Some plans from one of your favorite BestSelling authors

By AJ Llewellyn

I don’t think 2020 went the way anyone expected!

And after a strange start to mine, I should have seen it as the harbinger of doom that it was.

almost rang in the New Year quite frankly, dear reader, with the gift of a night at Shutters on the Beach Hotel in Santa Monica, CA. I don’t normally get such swell gifts and actually, the gift belonged to a friend who worked on a TV series with a major actress (who will remain unnamed) who gave the entire crew two-night stays at Shutters. You can Google the cost and once you push your eyeballs back into your head, realize that she did this for over a hundred people.

Generous? Yes! My friend didn’t want to snag both nights and took New Year’s Eve, offering me the second, which was the night of New Year’s Day.  I was thrilled to be able to take my dog, Athena, who though she exceeded the 25-pound weight limit, was allowed to stay for an extra fee. Traveling with a dog is like traveling with kids. You have to pack a ton of stuff and you usually leave something behind.

I was warned by the hotel staff that Athena was not to be left alone in the room at any time (she wasn’t) and also that she could walk on the promenade but wasn’t allowed on the beach. I already knew this. Besides, it was cold. A day on an LA beach in winter makes you appreciate, finally, the warmer temperatures of the San Fernando Valley.

Our day started out great – well, no it didn’t, because I soon remembered why I never travel with my dog. She hates being in the car even though only very occasionally does the ride end at the vet’s office. We live 17 miles from the beach, and it was hard to ignore her trembling, forlorn figure from my rearview mirror. Things improved with a walk on the promenade once we arrived. She was a happy girl until I kept pulling her away from the sand. We returned to the room and bully sticks, cuddles, and fresh water in her dish only went a short distance to improving her mood.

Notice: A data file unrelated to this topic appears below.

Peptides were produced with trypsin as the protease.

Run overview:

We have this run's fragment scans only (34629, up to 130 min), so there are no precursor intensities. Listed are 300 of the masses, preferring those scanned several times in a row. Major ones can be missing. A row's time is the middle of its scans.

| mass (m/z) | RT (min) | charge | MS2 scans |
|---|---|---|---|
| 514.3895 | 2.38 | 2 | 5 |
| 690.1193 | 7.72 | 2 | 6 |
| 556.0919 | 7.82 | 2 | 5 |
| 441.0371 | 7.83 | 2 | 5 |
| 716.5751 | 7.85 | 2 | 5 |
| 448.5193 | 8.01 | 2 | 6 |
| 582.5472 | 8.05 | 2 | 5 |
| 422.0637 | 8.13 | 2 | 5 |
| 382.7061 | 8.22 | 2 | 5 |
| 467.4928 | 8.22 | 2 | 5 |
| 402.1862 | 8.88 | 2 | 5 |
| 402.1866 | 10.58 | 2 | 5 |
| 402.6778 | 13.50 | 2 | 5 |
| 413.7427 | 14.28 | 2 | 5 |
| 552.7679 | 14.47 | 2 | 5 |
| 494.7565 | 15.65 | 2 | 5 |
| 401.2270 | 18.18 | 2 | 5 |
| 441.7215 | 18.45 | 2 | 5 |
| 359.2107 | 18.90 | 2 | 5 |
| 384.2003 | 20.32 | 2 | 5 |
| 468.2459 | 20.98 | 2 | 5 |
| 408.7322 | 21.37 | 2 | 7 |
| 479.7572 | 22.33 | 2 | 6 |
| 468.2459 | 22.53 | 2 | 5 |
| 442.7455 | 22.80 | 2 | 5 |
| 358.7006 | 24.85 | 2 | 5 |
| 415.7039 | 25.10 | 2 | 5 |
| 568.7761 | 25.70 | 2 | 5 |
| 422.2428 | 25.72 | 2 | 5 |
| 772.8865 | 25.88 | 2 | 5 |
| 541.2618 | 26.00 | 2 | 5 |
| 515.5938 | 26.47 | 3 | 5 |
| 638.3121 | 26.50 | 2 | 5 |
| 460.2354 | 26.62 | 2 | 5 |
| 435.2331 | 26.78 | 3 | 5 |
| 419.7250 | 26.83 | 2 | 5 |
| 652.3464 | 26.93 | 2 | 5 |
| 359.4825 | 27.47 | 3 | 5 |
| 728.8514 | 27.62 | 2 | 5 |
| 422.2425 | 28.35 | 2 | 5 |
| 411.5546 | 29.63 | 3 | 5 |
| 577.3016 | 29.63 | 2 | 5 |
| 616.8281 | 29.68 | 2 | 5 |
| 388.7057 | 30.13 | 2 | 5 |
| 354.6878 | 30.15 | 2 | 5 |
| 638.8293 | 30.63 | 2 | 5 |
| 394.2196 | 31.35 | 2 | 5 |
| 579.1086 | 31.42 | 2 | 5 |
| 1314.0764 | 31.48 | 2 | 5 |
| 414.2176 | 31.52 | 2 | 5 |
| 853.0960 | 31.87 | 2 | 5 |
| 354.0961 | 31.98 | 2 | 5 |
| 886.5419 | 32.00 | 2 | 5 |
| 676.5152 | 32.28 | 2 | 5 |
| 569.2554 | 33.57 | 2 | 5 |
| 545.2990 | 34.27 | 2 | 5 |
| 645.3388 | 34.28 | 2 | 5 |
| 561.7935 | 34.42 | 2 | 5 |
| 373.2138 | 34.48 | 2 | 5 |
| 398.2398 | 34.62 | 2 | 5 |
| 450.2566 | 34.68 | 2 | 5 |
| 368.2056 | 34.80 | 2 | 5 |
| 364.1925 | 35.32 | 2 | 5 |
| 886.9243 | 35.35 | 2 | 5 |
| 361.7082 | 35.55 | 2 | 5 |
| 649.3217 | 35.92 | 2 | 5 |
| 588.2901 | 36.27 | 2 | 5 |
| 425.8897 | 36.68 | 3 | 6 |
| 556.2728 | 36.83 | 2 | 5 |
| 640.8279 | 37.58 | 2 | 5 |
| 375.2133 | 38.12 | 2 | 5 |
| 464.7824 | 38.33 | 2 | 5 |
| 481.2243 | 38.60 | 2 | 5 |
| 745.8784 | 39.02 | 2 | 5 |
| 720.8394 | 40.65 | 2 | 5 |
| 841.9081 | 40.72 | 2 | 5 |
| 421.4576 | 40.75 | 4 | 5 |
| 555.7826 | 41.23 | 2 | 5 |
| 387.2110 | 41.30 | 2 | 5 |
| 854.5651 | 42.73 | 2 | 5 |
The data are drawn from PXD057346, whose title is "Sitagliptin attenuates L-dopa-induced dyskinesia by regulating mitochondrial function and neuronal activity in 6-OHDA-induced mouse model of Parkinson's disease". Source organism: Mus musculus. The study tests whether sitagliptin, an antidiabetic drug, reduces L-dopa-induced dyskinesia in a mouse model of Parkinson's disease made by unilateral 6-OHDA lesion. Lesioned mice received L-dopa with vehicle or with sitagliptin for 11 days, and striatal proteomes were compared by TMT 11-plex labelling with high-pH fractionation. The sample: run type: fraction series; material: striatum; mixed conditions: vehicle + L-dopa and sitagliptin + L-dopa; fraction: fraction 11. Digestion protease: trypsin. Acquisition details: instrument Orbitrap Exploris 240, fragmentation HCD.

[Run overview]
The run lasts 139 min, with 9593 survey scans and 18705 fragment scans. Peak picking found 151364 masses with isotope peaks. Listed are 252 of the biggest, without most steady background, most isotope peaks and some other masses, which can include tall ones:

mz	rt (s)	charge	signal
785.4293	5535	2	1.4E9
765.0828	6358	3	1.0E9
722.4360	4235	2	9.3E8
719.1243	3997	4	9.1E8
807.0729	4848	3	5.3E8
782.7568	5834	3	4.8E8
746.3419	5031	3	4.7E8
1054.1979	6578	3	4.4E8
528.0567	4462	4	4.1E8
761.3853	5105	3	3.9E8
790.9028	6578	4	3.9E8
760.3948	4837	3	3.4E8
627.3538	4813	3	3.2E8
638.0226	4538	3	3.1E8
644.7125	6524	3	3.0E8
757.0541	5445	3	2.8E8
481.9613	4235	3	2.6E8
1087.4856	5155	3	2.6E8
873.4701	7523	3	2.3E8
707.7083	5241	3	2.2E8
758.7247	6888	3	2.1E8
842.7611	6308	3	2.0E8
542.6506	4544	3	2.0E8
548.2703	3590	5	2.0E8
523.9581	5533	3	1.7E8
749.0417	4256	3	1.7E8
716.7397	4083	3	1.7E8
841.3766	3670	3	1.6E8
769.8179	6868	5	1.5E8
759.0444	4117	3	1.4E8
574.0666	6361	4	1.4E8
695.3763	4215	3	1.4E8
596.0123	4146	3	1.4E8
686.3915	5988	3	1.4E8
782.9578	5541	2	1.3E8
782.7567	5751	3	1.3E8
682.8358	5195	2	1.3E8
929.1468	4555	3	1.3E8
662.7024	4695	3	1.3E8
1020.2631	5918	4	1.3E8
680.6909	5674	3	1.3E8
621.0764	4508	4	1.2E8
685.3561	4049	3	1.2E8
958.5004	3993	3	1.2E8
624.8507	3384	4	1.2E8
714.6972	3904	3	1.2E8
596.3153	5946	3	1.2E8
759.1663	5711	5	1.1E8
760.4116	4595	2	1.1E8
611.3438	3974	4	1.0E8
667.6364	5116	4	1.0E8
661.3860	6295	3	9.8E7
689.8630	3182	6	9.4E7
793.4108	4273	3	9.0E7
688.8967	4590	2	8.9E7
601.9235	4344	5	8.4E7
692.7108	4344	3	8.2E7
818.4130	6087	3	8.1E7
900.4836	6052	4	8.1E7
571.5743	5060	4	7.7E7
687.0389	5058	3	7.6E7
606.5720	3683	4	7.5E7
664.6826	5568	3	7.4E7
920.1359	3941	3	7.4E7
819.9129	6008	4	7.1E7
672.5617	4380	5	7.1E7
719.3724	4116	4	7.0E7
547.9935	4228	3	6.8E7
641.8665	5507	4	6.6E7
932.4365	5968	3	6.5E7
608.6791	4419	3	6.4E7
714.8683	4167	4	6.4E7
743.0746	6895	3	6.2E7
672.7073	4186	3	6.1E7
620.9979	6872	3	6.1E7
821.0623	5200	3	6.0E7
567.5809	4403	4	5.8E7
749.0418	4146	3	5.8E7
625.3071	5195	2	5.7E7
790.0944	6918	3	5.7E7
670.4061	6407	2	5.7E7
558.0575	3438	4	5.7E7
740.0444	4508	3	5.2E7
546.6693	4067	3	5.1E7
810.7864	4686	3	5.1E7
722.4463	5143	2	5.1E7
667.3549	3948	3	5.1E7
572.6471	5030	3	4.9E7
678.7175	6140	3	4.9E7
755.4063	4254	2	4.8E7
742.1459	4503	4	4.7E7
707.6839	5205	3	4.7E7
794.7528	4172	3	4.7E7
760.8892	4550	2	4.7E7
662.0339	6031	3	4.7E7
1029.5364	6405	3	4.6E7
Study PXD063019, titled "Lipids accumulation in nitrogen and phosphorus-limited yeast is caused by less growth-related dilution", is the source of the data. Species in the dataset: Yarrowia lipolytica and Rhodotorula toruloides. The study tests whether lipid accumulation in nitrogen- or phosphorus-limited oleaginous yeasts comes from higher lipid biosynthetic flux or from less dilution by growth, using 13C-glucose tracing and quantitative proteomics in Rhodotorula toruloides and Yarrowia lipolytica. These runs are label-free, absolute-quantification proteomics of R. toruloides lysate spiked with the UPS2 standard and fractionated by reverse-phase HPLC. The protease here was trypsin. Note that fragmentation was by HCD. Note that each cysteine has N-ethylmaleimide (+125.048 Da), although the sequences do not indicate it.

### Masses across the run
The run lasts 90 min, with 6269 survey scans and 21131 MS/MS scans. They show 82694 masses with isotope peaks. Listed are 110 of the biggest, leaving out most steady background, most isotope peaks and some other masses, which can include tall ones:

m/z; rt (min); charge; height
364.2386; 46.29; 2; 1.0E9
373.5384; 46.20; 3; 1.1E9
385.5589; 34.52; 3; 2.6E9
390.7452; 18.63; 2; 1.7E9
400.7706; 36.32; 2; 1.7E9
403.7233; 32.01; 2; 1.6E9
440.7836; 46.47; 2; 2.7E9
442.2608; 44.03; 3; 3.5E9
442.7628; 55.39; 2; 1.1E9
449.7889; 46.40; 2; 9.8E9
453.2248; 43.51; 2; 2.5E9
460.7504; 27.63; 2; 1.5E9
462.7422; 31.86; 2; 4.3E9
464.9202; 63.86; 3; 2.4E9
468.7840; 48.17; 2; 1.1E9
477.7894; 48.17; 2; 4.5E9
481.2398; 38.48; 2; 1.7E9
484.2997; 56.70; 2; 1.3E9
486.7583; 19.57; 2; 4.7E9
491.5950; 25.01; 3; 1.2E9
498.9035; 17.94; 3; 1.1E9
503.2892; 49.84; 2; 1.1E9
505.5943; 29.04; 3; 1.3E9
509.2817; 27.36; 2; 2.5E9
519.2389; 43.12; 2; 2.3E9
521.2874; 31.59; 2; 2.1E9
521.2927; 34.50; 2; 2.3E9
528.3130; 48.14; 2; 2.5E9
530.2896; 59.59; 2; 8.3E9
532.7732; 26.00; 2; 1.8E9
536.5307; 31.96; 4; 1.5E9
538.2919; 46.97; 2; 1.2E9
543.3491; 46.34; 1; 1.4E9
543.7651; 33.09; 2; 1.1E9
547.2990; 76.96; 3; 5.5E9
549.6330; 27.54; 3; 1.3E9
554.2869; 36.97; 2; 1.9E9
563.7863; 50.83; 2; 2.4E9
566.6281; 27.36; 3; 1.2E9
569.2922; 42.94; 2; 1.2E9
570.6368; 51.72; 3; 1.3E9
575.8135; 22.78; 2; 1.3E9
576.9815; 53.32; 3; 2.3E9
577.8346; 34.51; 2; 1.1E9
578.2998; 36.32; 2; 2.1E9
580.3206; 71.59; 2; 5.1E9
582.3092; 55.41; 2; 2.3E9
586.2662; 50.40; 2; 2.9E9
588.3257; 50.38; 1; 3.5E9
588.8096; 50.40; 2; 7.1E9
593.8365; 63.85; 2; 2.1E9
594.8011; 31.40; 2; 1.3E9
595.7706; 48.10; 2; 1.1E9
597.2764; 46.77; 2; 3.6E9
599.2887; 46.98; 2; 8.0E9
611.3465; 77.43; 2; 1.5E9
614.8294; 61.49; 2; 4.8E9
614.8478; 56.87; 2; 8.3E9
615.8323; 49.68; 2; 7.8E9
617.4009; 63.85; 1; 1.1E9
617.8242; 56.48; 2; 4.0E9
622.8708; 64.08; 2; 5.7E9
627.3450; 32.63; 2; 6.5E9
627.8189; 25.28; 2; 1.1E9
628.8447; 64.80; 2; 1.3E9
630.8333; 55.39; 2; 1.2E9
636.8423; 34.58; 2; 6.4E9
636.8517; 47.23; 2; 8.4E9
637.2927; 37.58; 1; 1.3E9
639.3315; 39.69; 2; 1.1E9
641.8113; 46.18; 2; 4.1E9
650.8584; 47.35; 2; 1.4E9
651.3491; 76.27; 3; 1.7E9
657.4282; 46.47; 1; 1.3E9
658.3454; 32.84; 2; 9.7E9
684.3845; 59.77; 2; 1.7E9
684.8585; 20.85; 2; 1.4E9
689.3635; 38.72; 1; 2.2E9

I set up her bed, some blankies, and was emotionally exhausted by this stage. I should have let her stay home with the dog sitter who was curled up on my sofa with the cats watching Netflix on my TV, according to his text messages.

Athena moaned and groaned as I tried to write in my journal. She kept getting up and moving around. She came and lay on the bed with me and all of a sudden stood up and pawed in a frantic way at the bedding as though digging her way to the middle Earth. I Googled it because she’s never done anything like this and discovered it’s a sign of deep stress!

Really, dog? People pay a fortune for these rooms and you have me all to yourself!

She didn’t care. For some strange reason she kept going to the door. I knew she wanted to go home.

So, we did.

The dog sitter was a little surprised when I called him to say we were heading back, but he said he was more surprised that I took her in the first place.

“She’s the most neurotic dog I know,” he said.


What I learned at the turn of the New Year is home is where the dog is, and home was where my whole new year was! It could have been worse, and I am grateful it wasn’t. As another New Year approaches, my dog is asleep in one of the many pet beds I have around the house, sharing it with two cats. I can’t tell if this is true love or a deep, deep competitive display from all three of them. My other cat is asleep on my bed curled up with one of the dog’s toys. And we are all safe and healthy.

Wishing everyone a safe, happy, healthy, productive, and prosperous New Year. Chase your rainbows!

A.J. Llewellyn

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